The coronavirus pandemic has cost millions of Americans their jobs and hit the finances of many more. If you need to borrow money for the short term to make ends meet, you might be wondering how best to do it. Here are three options, starting with the best route.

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1. A home equity loan or HELOC

If you need the cash, your best and easiest bet is usually to borrow against your home. First, you don’t need a lot of credit; you just need equity in a property. It is therefore quite easy to qualify. And the interest rate you pay on a home equity loan or line of credit (HELOC) is often much lower than what you would pay on a personal loan.

Confused About How Home Equity Loans And HELOCs Are Different? With the first, you borrow a lump sum and pay it back in installments. With the latter, you have access to a line of credit that you can draw on as needed. That way, you don’t necessarily borrow one lump sum at a time and earn interest on it.

Of course, there is a downside to borrowing against your home – if you don’t make your payments, you risk losing your home. But aside from that caveat, it’s probably your easiest and most profitable bet. At the start of the pandemic, some lenders limited HELOCs, but that option appears to be opening up again.

2. A personal loan

A personal loan allows you to borrow money for any purpose, and your ability to qualify usually depends on your credit score. There are personal loans available for borrowers with poor credit, but they usually come with a higher interest rate.

The advantage of a personal loan is that you pay much less interest than if you took expenses off a credit card and paid them off over time. But you usually get a lower interest rate if you borrow against your home, and if you fall behind on your personal loan payments, your credit score could take a serious hit. Once that happens, you could really have a hard time borrowing again.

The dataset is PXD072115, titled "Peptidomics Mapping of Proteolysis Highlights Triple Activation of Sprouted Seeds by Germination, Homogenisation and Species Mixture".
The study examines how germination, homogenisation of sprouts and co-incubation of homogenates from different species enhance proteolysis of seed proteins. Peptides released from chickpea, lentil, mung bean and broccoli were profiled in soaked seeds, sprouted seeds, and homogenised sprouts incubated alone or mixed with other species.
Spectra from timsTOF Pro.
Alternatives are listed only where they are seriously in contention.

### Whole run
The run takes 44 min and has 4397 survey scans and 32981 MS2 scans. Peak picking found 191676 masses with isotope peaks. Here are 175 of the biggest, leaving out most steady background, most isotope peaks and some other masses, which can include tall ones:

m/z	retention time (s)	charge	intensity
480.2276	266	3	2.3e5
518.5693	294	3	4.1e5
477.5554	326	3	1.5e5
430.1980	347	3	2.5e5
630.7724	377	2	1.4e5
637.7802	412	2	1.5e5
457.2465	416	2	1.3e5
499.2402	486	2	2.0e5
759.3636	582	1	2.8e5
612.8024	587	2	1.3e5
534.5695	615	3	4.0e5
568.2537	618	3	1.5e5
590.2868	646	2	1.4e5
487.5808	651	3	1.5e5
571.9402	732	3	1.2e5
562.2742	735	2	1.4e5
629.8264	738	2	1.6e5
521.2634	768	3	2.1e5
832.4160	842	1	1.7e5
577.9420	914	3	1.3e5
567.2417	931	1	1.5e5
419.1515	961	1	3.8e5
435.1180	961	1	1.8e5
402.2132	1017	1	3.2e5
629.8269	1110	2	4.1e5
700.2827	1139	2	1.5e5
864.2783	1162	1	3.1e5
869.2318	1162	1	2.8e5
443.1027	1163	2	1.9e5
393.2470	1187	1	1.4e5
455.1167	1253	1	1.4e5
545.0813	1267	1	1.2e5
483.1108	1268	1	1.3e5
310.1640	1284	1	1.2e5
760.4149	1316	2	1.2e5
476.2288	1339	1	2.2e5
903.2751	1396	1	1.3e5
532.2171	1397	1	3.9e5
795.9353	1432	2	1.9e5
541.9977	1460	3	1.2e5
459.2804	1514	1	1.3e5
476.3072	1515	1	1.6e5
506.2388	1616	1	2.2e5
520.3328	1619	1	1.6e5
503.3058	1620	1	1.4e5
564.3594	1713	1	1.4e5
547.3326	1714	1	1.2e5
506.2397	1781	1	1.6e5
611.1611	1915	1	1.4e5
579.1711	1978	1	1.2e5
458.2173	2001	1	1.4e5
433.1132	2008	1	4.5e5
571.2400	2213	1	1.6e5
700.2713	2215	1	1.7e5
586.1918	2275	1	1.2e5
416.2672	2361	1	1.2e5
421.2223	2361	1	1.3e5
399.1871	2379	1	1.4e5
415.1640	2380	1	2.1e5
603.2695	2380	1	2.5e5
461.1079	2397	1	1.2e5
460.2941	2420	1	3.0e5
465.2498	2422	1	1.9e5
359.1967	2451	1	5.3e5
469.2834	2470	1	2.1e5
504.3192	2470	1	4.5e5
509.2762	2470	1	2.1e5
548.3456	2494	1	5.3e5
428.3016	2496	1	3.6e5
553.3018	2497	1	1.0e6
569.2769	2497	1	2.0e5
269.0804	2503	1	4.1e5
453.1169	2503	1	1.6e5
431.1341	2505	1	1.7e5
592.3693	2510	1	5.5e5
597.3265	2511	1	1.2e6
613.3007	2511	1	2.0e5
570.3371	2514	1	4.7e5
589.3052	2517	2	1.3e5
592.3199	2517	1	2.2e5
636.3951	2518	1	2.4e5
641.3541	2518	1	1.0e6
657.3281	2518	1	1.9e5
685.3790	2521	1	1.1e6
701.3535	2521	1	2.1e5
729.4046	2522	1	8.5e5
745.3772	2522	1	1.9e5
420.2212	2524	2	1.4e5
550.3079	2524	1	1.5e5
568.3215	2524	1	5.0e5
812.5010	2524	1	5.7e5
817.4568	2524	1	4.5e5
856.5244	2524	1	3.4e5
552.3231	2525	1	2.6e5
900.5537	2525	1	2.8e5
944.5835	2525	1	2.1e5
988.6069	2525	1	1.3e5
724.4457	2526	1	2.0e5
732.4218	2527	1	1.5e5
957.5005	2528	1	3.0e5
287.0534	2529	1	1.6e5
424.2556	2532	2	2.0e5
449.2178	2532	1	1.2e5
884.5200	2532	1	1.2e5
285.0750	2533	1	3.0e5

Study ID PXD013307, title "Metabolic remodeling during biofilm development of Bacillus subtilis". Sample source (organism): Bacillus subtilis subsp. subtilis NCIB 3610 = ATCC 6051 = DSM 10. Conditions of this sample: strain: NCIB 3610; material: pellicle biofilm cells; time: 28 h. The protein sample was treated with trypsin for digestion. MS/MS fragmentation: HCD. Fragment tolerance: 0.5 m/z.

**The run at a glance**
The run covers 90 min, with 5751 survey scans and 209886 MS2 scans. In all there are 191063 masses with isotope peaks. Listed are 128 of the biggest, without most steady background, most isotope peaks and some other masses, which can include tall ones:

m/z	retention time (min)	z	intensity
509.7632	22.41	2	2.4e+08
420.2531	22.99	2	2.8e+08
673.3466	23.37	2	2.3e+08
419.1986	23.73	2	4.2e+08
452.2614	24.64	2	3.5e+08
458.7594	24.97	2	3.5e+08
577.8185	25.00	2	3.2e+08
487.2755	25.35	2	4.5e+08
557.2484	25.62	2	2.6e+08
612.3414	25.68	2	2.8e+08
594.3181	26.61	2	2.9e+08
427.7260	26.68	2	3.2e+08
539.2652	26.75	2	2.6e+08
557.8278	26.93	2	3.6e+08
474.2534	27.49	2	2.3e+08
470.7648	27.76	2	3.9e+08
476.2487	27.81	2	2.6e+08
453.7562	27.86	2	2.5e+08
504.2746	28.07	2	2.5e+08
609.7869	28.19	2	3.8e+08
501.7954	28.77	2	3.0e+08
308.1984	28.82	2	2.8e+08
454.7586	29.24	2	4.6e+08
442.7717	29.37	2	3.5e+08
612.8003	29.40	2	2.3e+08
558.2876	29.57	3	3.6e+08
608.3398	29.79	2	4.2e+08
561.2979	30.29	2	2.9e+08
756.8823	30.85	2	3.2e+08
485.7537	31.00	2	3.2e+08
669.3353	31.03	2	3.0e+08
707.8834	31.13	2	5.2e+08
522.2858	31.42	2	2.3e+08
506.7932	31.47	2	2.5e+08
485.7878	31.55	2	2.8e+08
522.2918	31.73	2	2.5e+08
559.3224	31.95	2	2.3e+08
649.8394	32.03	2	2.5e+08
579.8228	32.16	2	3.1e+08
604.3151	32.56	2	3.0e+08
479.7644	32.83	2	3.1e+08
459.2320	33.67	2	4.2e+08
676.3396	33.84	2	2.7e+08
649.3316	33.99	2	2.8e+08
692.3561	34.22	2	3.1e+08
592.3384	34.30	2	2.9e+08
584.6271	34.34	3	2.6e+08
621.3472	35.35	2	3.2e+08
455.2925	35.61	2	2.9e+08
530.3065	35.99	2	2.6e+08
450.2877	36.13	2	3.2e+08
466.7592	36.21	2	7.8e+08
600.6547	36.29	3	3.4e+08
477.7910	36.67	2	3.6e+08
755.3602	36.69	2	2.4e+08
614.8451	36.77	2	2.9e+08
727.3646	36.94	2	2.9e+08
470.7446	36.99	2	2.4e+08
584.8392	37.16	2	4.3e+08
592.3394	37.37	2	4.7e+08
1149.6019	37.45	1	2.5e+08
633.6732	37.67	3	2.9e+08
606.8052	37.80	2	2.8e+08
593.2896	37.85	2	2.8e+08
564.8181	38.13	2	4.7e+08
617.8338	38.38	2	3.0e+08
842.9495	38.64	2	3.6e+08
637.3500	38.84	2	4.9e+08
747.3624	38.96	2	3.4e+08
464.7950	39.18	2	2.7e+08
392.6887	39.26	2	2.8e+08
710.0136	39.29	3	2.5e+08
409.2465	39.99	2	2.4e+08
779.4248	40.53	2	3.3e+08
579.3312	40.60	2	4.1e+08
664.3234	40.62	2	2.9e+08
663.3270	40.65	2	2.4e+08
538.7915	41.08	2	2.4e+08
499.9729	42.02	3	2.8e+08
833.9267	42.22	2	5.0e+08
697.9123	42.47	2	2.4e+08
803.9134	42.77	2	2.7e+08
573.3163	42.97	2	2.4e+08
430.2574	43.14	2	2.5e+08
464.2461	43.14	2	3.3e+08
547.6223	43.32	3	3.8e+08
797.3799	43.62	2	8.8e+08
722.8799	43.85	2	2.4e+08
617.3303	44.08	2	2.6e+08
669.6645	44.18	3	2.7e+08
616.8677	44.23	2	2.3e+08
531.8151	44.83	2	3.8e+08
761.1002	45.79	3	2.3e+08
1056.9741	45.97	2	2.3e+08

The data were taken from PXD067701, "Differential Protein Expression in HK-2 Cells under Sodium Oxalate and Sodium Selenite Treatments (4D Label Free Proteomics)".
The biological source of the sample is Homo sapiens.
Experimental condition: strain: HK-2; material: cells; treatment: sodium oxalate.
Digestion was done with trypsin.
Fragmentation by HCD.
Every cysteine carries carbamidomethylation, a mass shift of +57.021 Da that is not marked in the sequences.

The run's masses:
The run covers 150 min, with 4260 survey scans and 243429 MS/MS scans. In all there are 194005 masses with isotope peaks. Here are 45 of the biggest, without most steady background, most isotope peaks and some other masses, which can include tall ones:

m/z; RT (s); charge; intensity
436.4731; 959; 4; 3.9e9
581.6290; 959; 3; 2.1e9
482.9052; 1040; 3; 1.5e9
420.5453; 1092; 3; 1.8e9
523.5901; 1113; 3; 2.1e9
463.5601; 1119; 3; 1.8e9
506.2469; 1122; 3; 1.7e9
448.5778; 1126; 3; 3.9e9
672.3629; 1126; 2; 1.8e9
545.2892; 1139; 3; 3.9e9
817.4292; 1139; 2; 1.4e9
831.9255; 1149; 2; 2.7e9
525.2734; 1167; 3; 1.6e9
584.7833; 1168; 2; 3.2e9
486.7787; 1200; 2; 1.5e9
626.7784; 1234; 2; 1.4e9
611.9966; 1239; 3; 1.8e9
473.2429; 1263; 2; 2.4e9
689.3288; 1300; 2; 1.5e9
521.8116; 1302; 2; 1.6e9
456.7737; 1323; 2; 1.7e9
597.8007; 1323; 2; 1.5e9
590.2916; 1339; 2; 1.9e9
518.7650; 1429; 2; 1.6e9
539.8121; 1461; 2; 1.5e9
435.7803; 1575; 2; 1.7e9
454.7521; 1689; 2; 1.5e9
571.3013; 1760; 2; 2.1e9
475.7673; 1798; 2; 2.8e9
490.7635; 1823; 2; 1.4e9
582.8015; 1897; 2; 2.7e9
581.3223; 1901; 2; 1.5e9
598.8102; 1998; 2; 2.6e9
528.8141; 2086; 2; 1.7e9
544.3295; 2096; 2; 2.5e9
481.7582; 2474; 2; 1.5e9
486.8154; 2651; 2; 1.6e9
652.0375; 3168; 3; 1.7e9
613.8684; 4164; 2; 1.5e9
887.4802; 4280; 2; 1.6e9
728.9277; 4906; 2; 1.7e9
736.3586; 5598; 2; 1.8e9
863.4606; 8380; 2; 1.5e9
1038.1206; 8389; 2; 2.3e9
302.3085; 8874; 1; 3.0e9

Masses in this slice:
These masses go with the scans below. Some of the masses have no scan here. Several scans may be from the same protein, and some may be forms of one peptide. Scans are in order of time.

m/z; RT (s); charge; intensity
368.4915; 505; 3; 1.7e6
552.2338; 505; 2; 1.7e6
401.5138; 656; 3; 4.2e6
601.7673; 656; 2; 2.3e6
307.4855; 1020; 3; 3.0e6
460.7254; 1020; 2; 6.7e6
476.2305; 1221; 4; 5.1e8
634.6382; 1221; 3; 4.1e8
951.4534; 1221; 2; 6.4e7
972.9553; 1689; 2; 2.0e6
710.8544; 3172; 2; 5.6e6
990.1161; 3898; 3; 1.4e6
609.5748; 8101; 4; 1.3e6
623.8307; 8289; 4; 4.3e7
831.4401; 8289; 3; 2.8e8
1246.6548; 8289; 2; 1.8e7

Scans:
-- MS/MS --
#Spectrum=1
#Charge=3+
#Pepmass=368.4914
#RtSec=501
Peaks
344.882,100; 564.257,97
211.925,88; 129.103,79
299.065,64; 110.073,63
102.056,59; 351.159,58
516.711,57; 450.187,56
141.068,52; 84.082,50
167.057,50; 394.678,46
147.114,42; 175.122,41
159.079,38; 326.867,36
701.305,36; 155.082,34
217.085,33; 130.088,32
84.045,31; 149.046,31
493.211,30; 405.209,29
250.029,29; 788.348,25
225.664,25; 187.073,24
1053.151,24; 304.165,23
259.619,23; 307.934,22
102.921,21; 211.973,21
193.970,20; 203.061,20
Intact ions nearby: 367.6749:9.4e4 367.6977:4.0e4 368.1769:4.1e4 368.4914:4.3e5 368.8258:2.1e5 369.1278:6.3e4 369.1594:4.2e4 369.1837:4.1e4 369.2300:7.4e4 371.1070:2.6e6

3. A 401 (k) loan

If you have your retirement savings in an IRA, you cannot borrow against it. But if you have a 401 (k), you can borrow up to $ 50,000 from it (or $ 100,000 during the pandemic, as long as you take out your loan by September 22). But not all plans offer 401 (k) loans.

Your credit score is irrelevant because you are borrowing against funds that you own. But despite the relative ease of borrowing from a 401 (k), you should only consider it as a last resort.

If you take out a 401 (k) loan and don’t pay it back on time, it is treated as a withdrawal. If you do not have 59 1/2 yet, you will be charged a 10% penalty on this amount. If you borrow from a traditional 401 (k) as opposed to a Roth 401 (k), you are taxed on that withdrawal as well.

Also, if you don’t pay off your 401 (k) loan, it could put you at a serious disadvantage in retirement. If your savings plan is short of funds, you could experience financial difficulties when your means to generate more income are limited. Having said that, you are better to borrow from a 401 (k) than to accumulate credit card debt. Therefore, while it is okay to turn to a 401 (k) loan if the above options are not on the table, do not rush until you have explored your alternatives.

Many people are borrowing money to survive during the pandemic. Even outside of the pandemic, loans are sometimes needed. If you stick to this hierarchy when borrowing, this decision is less likely to backfire.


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